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Pools of Bethesda & St. Anne Church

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Pool of Bethesda St. Anne Places of Inte

Places of Interest

Pools of Bethesda & St. Anne Church




1. The Pools of Bethesda are located on the property of the Church of St. Anne. 


2. The Church of St. Anne is located just inside the Lions’ Gate at the eastern entrance of the Old City. 


3. The Church of St. Anne is known for its extraordinary acoustics, and visitors singing hymns of praise to God can often be heard there. 


4. The ruins of the Jewish, Roman, Byzantine, and Crusader eras are still well preserved at the Pool of Bethesda. 


Historical Background


1. The Pool of Bethesda marks the place where a sick man was healed.


2. Bethesda means “House of Mercy” and has been associated with a place of healing for many years. According to the Gospel of John, Bethesda was a bathing pool with five porticoes or porches. The ruins of some of these porticoes can still be seen today. 


3. It should be noted that the pool that can be seen today is the corner of the southern pool. You will also note that it is significantly below the city level today. That is because Jerusalem is really a large tel. A tel is something that develops and grows in height as one civilization builds upon another. Therefore, since the time of Christ, the city has been destroyed and rebuilt many times. That is why the pool is below the surface of the city today.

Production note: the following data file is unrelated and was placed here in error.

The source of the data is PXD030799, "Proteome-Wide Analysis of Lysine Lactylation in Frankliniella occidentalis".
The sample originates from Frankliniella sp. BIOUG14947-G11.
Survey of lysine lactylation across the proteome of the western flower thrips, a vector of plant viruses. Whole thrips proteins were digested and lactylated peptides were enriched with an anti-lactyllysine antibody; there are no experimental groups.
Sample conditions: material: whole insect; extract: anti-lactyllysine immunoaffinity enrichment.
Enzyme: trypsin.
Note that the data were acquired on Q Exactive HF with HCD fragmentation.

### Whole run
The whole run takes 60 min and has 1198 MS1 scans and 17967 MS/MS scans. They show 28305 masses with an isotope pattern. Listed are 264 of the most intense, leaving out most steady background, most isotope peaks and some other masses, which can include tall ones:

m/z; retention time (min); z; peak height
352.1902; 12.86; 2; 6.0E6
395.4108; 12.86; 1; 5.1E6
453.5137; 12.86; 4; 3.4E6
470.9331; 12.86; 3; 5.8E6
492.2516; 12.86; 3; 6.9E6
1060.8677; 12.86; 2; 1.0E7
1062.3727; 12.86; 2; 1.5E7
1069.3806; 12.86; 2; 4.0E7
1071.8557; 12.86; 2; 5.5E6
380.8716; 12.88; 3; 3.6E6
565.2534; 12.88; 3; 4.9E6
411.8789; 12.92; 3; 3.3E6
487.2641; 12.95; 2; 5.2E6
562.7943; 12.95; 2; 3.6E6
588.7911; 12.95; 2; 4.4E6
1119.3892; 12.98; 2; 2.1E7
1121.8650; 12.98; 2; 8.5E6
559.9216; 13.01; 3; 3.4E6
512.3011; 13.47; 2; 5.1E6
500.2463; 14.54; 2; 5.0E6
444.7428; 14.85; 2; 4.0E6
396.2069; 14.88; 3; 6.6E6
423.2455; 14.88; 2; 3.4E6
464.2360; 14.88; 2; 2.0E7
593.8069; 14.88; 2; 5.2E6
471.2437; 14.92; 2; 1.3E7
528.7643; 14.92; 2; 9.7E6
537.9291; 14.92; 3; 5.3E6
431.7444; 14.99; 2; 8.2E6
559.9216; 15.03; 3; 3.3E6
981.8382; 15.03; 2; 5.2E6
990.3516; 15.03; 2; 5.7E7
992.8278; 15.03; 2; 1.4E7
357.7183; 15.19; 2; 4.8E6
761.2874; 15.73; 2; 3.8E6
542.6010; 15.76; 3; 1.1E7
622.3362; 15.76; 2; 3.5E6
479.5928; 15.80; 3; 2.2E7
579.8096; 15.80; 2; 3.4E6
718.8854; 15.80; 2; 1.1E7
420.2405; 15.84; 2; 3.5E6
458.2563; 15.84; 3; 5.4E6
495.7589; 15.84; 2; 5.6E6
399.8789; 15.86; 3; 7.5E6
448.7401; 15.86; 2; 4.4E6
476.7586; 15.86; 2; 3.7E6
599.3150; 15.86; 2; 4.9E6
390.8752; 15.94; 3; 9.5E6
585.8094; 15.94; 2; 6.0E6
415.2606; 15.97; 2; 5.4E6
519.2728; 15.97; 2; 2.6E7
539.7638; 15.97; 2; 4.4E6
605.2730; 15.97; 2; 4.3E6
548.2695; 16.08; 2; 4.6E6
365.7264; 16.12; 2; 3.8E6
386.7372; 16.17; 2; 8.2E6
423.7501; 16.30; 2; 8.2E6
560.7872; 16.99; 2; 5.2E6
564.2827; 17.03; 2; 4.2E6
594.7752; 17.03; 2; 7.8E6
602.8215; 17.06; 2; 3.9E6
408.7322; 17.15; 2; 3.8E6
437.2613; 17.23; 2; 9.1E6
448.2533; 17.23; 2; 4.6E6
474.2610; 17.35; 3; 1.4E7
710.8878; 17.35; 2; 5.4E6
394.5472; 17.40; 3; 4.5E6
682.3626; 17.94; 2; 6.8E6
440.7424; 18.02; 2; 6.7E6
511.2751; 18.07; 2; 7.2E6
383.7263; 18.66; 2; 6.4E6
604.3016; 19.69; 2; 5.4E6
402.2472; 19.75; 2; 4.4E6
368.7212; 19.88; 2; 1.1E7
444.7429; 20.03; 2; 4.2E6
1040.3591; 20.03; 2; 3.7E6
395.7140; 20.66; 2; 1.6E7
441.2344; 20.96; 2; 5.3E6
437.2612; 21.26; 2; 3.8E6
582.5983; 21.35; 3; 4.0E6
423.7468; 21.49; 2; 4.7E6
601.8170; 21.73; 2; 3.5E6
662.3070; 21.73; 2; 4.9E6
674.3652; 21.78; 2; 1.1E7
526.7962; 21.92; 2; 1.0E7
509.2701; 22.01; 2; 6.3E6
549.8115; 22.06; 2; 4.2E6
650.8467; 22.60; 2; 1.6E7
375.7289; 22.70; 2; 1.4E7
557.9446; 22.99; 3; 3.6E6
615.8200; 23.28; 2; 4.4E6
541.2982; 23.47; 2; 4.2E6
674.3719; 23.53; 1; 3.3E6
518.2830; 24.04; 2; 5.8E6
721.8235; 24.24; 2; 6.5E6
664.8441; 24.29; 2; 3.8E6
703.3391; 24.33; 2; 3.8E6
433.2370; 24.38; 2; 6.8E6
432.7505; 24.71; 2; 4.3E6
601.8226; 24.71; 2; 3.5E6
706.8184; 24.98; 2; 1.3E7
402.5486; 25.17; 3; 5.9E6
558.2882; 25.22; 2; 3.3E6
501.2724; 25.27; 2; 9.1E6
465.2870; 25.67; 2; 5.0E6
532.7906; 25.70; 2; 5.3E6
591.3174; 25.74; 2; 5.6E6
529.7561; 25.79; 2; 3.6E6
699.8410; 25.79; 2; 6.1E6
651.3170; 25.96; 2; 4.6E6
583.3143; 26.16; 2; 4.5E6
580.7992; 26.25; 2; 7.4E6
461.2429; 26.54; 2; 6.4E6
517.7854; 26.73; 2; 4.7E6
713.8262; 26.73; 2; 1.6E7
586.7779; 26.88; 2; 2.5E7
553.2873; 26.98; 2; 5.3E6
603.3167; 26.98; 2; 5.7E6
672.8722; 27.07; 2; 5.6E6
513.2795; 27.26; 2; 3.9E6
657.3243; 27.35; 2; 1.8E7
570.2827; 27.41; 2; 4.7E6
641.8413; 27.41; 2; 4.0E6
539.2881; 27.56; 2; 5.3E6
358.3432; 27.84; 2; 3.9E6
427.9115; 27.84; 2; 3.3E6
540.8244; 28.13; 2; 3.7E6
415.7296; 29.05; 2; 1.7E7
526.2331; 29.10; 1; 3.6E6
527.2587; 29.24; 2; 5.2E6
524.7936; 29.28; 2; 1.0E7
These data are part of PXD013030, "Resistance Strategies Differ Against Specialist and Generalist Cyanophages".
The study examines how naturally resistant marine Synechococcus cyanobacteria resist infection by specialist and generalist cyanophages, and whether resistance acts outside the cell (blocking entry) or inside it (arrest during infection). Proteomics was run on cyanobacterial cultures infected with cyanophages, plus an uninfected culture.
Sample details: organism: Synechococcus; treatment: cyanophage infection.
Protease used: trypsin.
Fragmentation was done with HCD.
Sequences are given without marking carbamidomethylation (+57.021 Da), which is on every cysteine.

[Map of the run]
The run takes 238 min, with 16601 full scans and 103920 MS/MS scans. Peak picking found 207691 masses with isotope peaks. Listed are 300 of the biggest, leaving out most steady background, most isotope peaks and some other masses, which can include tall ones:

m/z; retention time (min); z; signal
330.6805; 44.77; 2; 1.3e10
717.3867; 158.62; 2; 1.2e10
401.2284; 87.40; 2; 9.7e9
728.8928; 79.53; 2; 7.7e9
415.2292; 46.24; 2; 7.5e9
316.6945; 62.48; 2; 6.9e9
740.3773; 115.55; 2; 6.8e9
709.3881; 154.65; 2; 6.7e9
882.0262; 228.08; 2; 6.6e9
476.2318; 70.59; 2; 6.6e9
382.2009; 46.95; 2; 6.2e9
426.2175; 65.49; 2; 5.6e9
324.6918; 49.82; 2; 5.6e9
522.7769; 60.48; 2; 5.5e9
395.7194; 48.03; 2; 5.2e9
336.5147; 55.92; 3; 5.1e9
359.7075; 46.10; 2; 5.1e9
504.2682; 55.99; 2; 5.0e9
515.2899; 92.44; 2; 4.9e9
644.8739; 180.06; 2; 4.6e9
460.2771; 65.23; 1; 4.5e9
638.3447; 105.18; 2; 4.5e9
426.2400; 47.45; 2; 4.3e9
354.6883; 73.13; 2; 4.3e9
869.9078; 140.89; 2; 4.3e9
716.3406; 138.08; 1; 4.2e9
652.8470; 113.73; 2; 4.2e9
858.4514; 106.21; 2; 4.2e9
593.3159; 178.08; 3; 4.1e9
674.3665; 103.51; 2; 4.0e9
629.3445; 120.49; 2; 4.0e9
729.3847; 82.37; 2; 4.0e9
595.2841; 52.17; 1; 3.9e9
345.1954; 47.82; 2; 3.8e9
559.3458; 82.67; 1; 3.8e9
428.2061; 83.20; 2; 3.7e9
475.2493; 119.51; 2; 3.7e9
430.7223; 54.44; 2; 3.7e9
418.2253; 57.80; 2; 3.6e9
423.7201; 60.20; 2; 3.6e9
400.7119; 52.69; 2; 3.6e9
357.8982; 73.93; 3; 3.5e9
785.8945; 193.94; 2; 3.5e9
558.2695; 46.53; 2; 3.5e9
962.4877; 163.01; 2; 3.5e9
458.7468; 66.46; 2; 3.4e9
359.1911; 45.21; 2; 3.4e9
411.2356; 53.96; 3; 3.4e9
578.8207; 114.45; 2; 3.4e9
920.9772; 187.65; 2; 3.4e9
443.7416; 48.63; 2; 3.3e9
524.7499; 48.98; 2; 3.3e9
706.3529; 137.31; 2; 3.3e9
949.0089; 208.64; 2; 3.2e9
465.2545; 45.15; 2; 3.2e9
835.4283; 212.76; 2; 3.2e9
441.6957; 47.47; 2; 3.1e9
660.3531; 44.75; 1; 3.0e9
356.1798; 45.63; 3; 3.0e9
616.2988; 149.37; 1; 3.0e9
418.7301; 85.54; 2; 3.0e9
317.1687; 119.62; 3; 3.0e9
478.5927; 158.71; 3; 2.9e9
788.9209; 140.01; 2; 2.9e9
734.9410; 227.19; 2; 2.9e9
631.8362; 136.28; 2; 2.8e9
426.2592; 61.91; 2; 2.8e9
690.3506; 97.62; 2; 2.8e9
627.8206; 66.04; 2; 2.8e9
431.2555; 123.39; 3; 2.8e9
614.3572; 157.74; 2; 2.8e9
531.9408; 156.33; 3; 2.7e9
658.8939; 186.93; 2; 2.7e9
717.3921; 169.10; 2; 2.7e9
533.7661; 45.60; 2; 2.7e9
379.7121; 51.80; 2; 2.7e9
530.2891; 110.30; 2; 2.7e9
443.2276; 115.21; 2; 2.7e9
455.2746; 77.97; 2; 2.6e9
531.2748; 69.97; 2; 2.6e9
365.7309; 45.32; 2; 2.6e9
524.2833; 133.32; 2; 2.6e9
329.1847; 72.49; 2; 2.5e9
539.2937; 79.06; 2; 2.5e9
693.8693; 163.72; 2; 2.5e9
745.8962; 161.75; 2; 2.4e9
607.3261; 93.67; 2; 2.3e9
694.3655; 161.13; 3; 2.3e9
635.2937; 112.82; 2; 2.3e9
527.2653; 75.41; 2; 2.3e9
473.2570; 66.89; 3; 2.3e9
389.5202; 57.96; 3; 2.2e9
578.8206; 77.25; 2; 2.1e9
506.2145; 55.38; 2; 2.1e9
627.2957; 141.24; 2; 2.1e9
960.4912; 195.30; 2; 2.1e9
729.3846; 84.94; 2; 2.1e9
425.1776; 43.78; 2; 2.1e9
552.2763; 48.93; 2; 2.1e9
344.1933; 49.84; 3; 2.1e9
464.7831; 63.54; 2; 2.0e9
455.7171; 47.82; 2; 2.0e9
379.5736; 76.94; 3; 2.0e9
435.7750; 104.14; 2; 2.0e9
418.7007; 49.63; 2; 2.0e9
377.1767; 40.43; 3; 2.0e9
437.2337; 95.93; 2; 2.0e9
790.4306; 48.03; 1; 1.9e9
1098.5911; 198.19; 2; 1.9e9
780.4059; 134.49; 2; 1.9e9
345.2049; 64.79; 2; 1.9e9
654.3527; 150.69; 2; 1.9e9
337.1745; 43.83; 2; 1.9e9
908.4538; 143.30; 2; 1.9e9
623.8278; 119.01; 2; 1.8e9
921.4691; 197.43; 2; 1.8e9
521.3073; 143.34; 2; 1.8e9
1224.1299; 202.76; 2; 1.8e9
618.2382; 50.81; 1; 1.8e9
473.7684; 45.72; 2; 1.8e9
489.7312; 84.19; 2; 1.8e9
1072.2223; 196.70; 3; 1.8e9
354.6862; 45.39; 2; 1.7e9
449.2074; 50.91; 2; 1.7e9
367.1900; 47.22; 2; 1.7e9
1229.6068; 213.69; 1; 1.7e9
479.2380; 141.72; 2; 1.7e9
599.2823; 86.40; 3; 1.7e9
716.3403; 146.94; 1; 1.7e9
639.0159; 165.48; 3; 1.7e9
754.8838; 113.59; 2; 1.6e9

4. Around 700 BC, during the reign of King Hezekiah, a large water storage pool was built here to capture water from the area for the purification and animal preparations of the temple.


5. Later, around 150 BC, the Hasmoneans built another pool beside the first one. The first pool became known as the Southern Pool, and the second as the Northern Pool.


6. Both these pools had water flowing in and out. This means they had what is known as "Living Water" in them.


7. These pools, also used as mikvahs, were near the Temple Mount, and a gate known as the sheep gate led up to it.


8. During the Greek reign around 200 AD, prior to the birth of Christ, healing baths were built here dedicated to the Greek false god Asclepius.


9. When the Roman Emperor Hadrian rebuilt Jerusalem as Aelia Capitolina in 135 AD, he built a large temple to Asclepius and Serapis, the Greek false gods of healing and believed deities.


10. After Christianity became the state religion of the Roman Empire, the temple Hadrian had erected was torn down, and a large Byzantine basilica was built over its ruins around 450 AD.


11. Close to the Byzantine Basilica was a grotto dedicated to the believed place where Mary’s parents, Anne and Joachim lived, and where Mary, the mother of Jesus, was born.